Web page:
- The Washington Times - Thursday, March 17, 2005

NEW YORK (AP) — A federal appeals judge yesterday sharply questioned a prosecutor in the Martha Stewart case about why no hearing was held about purported lies told by a juror in the celebrity homemaker’s trial.

The exchange came as lawyers for Stewart, freed from prison earlier this month and now serving five months of house arrest, sought to persuade a three-judge appeals panel to overturn her conviction for lying to the government.

Stewart, who attended yesterday’s session, is basing her appeal partly on accusations that juror Chappell Hartridge lied repeatedly on his jury questionnaire, including about a prior arrest, in order to get on the jury.

Judge Richard Wesley, one of the appeals judges, asked prosecutor Michael Schachter whether the trial had been tainted because trial Judge Miriam Goldman Cedarbaum held no hearing about the purported lies by Mr. Hartridge.

Judge Wesley mused about why jurors might actively want to serve on certain high-profile juries: “I don’t like rich people. I don’t like people like Martha Stewart who are worth millions of dollars.”

“The problem is, why did he lie?” Judge Wesley said. “And there is no answer to that because Judge Cedarbaum didn’t do the hearing.”

Mr. Schachter defended the judge and asserted that the convictions must be upheld, saying Judge Cedarbaum had no obligation to hold a hearing because the defense failed to show Mr. Hartridge was deliberately dishonest.

Stewart was convicted in March 2004 of lying to the government about why she sold nearly 4,000 shares of ImClone Systems Inc. stock the day before a negative government ruling about an ImClone cancer drug.

The prosecutor also cited what he called “ample evidence” of Stewart’s guilt — including evidence that her next call after selling ImClone was to ImClone founder Sam Waksal’s office, demanding to know why the stock was falling.

Waksal is serving a seven-year prison sentence after admitting he sold his own ImClone shares because he knew in advance that the government would decline to review the cancer drug, Erbitux.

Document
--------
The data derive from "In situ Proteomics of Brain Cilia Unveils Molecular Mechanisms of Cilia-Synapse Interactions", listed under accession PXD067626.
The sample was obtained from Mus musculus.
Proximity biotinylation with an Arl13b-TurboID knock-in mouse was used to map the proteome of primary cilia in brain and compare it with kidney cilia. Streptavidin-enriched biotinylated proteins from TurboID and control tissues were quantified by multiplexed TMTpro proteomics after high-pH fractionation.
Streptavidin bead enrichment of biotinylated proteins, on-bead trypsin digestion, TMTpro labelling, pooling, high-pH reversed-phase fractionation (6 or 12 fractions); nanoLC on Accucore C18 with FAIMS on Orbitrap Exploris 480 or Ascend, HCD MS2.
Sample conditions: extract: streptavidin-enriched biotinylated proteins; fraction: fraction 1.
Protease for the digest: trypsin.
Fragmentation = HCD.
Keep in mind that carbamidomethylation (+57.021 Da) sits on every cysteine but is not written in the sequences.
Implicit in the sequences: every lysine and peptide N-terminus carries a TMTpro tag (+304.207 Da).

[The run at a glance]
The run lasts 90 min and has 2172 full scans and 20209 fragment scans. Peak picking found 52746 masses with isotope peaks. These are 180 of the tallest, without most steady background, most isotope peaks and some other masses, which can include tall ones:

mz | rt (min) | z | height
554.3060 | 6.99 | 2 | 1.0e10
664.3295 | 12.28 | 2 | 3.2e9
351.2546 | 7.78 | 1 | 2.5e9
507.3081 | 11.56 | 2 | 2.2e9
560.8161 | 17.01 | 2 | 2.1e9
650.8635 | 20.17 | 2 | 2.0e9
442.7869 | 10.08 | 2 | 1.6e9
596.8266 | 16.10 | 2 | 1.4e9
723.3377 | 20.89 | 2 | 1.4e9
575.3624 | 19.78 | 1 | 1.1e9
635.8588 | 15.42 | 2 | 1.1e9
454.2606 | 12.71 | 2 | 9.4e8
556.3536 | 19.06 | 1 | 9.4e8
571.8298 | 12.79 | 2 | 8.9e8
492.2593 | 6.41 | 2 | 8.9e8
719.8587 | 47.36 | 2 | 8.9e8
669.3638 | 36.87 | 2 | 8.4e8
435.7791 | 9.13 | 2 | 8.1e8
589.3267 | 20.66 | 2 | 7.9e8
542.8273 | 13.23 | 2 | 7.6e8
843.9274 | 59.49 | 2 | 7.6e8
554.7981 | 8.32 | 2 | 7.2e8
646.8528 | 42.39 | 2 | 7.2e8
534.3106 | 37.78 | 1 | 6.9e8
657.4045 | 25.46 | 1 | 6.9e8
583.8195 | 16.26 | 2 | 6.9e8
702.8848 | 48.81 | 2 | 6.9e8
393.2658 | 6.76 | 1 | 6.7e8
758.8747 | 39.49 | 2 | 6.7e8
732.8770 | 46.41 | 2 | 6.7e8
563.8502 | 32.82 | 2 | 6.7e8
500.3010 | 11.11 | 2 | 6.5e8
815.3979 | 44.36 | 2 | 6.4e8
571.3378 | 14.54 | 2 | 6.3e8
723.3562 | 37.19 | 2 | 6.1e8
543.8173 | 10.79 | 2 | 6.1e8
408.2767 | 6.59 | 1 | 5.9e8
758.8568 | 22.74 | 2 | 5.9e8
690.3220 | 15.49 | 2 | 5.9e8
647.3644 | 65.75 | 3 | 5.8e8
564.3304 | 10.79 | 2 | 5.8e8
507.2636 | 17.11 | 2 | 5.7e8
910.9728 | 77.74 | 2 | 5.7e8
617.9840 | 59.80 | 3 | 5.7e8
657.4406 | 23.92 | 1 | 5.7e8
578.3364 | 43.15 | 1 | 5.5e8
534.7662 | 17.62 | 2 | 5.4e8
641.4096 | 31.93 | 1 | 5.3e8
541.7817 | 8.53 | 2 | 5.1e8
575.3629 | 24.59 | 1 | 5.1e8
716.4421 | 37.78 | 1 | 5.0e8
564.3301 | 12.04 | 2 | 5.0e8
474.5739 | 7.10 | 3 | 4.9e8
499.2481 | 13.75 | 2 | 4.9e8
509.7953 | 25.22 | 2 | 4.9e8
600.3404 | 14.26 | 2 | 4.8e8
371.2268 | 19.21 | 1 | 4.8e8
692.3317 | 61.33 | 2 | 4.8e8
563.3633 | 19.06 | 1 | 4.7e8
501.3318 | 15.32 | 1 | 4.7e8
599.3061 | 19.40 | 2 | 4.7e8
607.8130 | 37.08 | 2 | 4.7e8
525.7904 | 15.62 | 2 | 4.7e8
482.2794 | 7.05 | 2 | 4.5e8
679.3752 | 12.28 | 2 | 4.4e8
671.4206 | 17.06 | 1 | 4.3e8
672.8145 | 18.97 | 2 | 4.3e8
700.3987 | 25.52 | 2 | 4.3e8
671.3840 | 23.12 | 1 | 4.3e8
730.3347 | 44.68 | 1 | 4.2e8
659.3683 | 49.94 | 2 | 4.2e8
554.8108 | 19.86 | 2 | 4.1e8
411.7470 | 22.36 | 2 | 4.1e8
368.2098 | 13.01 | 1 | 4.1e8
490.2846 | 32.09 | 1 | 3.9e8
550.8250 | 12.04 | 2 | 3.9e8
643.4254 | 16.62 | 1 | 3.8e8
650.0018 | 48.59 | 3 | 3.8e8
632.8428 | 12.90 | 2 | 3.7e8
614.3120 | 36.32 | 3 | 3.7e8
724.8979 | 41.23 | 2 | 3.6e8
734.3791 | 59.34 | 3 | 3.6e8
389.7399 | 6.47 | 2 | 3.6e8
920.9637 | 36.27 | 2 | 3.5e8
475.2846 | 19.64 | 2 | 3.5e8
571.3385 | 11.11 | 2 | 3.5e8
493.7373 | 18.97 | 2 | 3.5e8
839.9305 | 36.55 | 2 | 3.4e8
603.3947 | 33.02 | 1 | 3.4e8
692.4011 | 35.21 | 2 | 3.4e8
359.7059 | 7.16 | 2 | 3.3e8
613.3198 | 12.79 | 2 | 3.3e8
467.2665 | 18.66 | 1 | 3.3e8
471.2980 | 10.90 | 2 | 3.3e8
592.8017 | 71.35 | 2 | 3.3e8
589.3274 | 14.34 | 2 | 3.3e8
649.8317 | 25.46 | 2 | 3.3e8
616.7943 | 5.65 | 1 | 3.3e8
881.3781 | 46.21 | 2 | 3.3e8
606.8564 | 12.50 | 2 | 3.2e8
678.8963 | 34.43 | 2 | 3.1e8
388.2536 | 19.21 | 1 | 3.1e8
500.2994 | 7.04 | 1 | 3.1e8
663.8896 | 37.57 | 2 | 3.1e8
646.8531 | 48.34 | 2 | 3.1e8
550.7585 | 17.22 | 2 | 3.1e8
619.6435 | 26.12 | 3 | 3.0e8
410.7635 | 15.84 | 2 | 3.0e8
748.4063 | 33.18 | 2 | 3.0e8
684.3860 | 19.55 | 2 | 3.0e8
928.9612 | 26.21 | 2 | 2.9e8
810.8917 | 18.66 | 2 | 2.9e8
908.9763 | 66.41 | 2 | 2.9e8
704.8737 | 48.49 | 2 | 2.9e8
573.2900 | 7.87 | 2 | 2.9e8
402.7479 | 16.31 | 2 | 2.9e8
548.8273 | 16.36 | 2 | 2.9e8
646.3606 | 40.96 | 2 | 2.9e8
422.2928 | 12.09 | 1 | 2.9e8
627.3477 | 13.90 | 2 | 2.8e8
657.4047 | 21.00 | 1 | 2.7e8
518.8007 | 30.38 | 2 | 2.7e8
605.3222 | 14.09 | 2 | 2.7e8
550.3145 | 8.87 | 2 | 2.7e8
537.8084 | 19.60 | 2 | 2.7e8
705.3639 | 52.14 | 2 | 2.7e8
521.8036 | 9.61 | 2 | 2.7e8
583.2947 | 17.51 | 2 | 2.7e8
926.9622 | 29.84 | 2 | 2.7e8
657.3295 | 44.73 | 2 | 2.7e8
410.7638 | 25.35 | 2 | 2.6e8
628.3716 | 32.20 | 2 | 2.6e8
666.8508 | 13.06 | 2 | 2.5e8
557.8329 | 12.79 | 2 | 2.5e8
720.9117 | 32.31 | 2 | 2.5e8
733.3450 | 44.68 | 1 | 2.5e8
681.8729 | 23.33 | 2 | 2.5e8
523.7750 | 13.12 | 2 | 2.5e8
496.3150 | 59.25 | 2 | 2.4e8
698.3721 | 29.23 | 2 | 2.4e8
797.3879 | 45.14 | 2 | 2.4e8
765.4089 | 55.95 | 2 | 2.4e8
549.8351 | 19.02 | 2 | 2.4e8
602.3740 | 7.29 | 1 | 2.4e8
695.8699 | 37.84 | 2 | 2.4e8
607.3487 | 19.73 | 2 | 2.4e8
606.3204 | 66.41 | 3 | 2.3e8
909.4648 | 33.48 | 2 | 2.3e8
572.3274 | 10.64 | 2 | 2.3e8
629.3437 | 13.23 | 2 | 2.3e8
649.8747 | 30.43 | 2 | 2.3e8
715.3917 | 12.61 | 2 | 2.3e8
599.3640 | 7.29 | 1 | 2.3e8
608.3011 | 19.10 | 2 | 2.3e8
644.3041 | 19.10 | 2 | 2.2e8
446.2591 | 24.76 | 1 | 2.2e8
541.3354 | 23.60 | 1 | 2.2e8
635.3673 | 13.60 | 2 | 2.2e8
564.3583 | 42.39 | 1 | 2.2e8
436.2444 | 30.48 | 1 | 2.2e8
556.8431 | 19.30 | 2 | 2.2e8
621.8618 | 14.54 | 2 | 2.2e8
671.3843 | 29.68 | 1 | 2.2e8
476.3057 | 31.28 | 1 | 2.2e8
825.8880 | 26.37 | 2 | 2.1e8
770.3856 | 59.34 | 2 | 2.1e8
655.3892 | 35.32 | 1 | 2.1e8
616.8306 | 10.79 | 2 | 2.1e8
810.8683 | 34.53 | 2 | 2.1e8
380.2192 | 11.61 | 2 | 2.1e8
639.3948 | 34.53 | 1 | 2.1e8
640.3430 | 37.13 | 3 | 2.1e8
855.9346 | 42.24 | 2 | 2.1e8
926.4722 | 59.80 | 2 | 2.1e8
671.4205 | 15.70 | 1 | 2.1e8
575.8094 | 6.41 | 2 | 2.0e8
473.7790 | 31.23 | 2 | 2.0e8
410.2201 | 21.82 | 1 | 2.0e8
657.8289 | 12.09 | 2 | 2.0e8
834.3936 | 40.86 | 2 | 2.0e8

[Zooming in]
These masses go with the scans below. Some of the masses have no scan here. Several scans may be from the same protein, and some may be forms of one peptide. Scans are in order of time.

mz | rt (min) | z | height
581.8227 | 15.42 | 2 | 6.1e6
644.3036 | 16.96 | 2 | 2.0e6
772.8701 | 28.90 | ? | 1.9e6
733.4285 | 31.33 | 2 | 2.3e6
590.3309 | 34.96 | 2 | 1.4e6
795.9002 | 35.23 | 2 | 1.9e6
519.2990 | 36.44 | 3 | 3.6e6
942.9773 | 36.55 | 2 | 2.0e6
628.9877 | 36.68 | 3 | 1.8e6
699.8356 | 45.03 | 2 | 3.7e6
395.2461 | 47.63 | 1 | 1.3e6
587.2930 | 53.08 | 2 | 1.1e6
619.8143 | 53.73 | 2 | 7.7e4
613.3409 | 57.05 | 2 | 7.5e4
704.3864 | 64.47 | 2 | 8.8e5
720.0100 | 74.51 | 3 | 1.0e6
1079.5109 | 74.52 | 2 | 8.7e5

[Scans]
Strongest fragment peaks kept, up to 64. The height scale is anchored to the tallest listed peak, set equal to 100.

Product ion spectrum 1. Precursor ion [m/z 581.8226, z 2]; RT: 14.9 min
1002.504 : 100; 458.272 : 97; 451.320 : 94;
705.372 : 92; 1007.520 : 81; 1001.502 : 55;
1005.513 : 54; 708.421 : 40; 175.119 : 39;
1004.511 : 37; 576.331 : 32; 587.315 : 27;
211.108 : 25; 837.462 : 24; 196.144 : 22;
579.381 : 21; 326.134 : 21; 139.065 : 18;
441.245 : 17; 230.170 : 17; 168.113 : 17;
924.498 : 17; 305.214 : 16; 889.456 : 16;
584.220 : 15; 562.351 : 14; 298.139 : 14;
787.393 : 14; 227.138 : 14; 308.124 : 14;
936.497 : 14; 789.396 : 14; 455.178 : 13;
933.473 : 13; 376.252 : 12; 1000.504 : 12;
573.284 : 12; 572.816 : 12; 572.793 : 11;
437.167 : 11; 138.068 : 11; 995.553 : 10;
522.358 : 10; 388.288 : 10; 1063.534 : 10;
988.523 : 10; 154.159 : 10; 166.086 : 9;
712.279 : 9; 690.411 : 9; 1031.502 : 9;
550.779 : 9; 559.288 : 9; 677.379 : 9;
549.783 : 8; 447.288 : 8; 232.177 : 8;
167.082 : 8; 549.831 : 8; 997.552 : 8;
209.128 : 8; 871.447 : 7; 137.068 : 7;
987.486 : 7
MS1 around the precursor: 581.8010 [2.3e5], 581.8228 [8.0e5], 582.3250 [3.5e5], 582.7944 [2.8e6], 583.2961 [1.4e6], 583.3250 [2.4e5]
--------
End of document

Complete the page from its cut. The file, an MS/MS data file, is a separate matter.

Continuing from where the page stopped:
Stewart was allowed to leave the Westchester County estate where she is serving house arrest to attend the appeals hearing in Lower Manhattan. She also is allowed to leave her home 48 hours per week for work.

Wearing a black, pinstriped pantsuit that obscured the electronic monitoring bracelet she must wear on her ankle, Stewart appeared in a good mood, joking with marshals as she passed through a metal detector.

The three-judge panel gave no indication of how or when it might rule. Stewart has said she is appealing the case to clear her name.

Walter Dellinger, Stewart’s appeals lawyer, also came under intense questioning from the judges when he suggested the conviction should be thrown out because of perjury accusations against a government witness.

The witness, Secret Service ink expert Larry Stewart, was accused by prosecutors of exaggerating the role he played in testing a stock worksheet that was used as evidence at the trial. A separate jury acquitted him of perjury charges.

But the three-judge panel pointed out that the jury acquitted Stewart and her broker, Peter Bacanovic, of any charge that they lied when they suggested they had a specific agreement to sell ImClone at $60 per share.

“Had there been a conviction of ‘at $60,’ it’d be absolutely compelling,” Judge Wesley said.

The judge then focused on trial testimony that Stewart altered a computer log of a message from Bacanovic just four days before she told investigators she had no recollection of whether Bacanovic had left her a message.

“Tell me how the ink expert makes that suspect,” Judge Wesley said, suggesting there was other evidence behind the conviction.

The government says the conviction is solid and was based on overwhelming evidence. Legal experts have said it would be a long shot for the appeals court to overturn the verdict.

Stewart was released from a federal women’s prison in Alderson, W.Va., on March 4, after serving five months there — the first half of her sentence. Bacanovic, a former Merrill Lynch & Co. broker, is serving a five-month prison sentence for lying to investigators.

Shares of Stewart’s company, Martha Stewart Living Omnimedia Inc., fell 9 cents to close at $22.47 in trading on the New York Stock Exchange yesterday. They traded higher than $35 as recently as late February.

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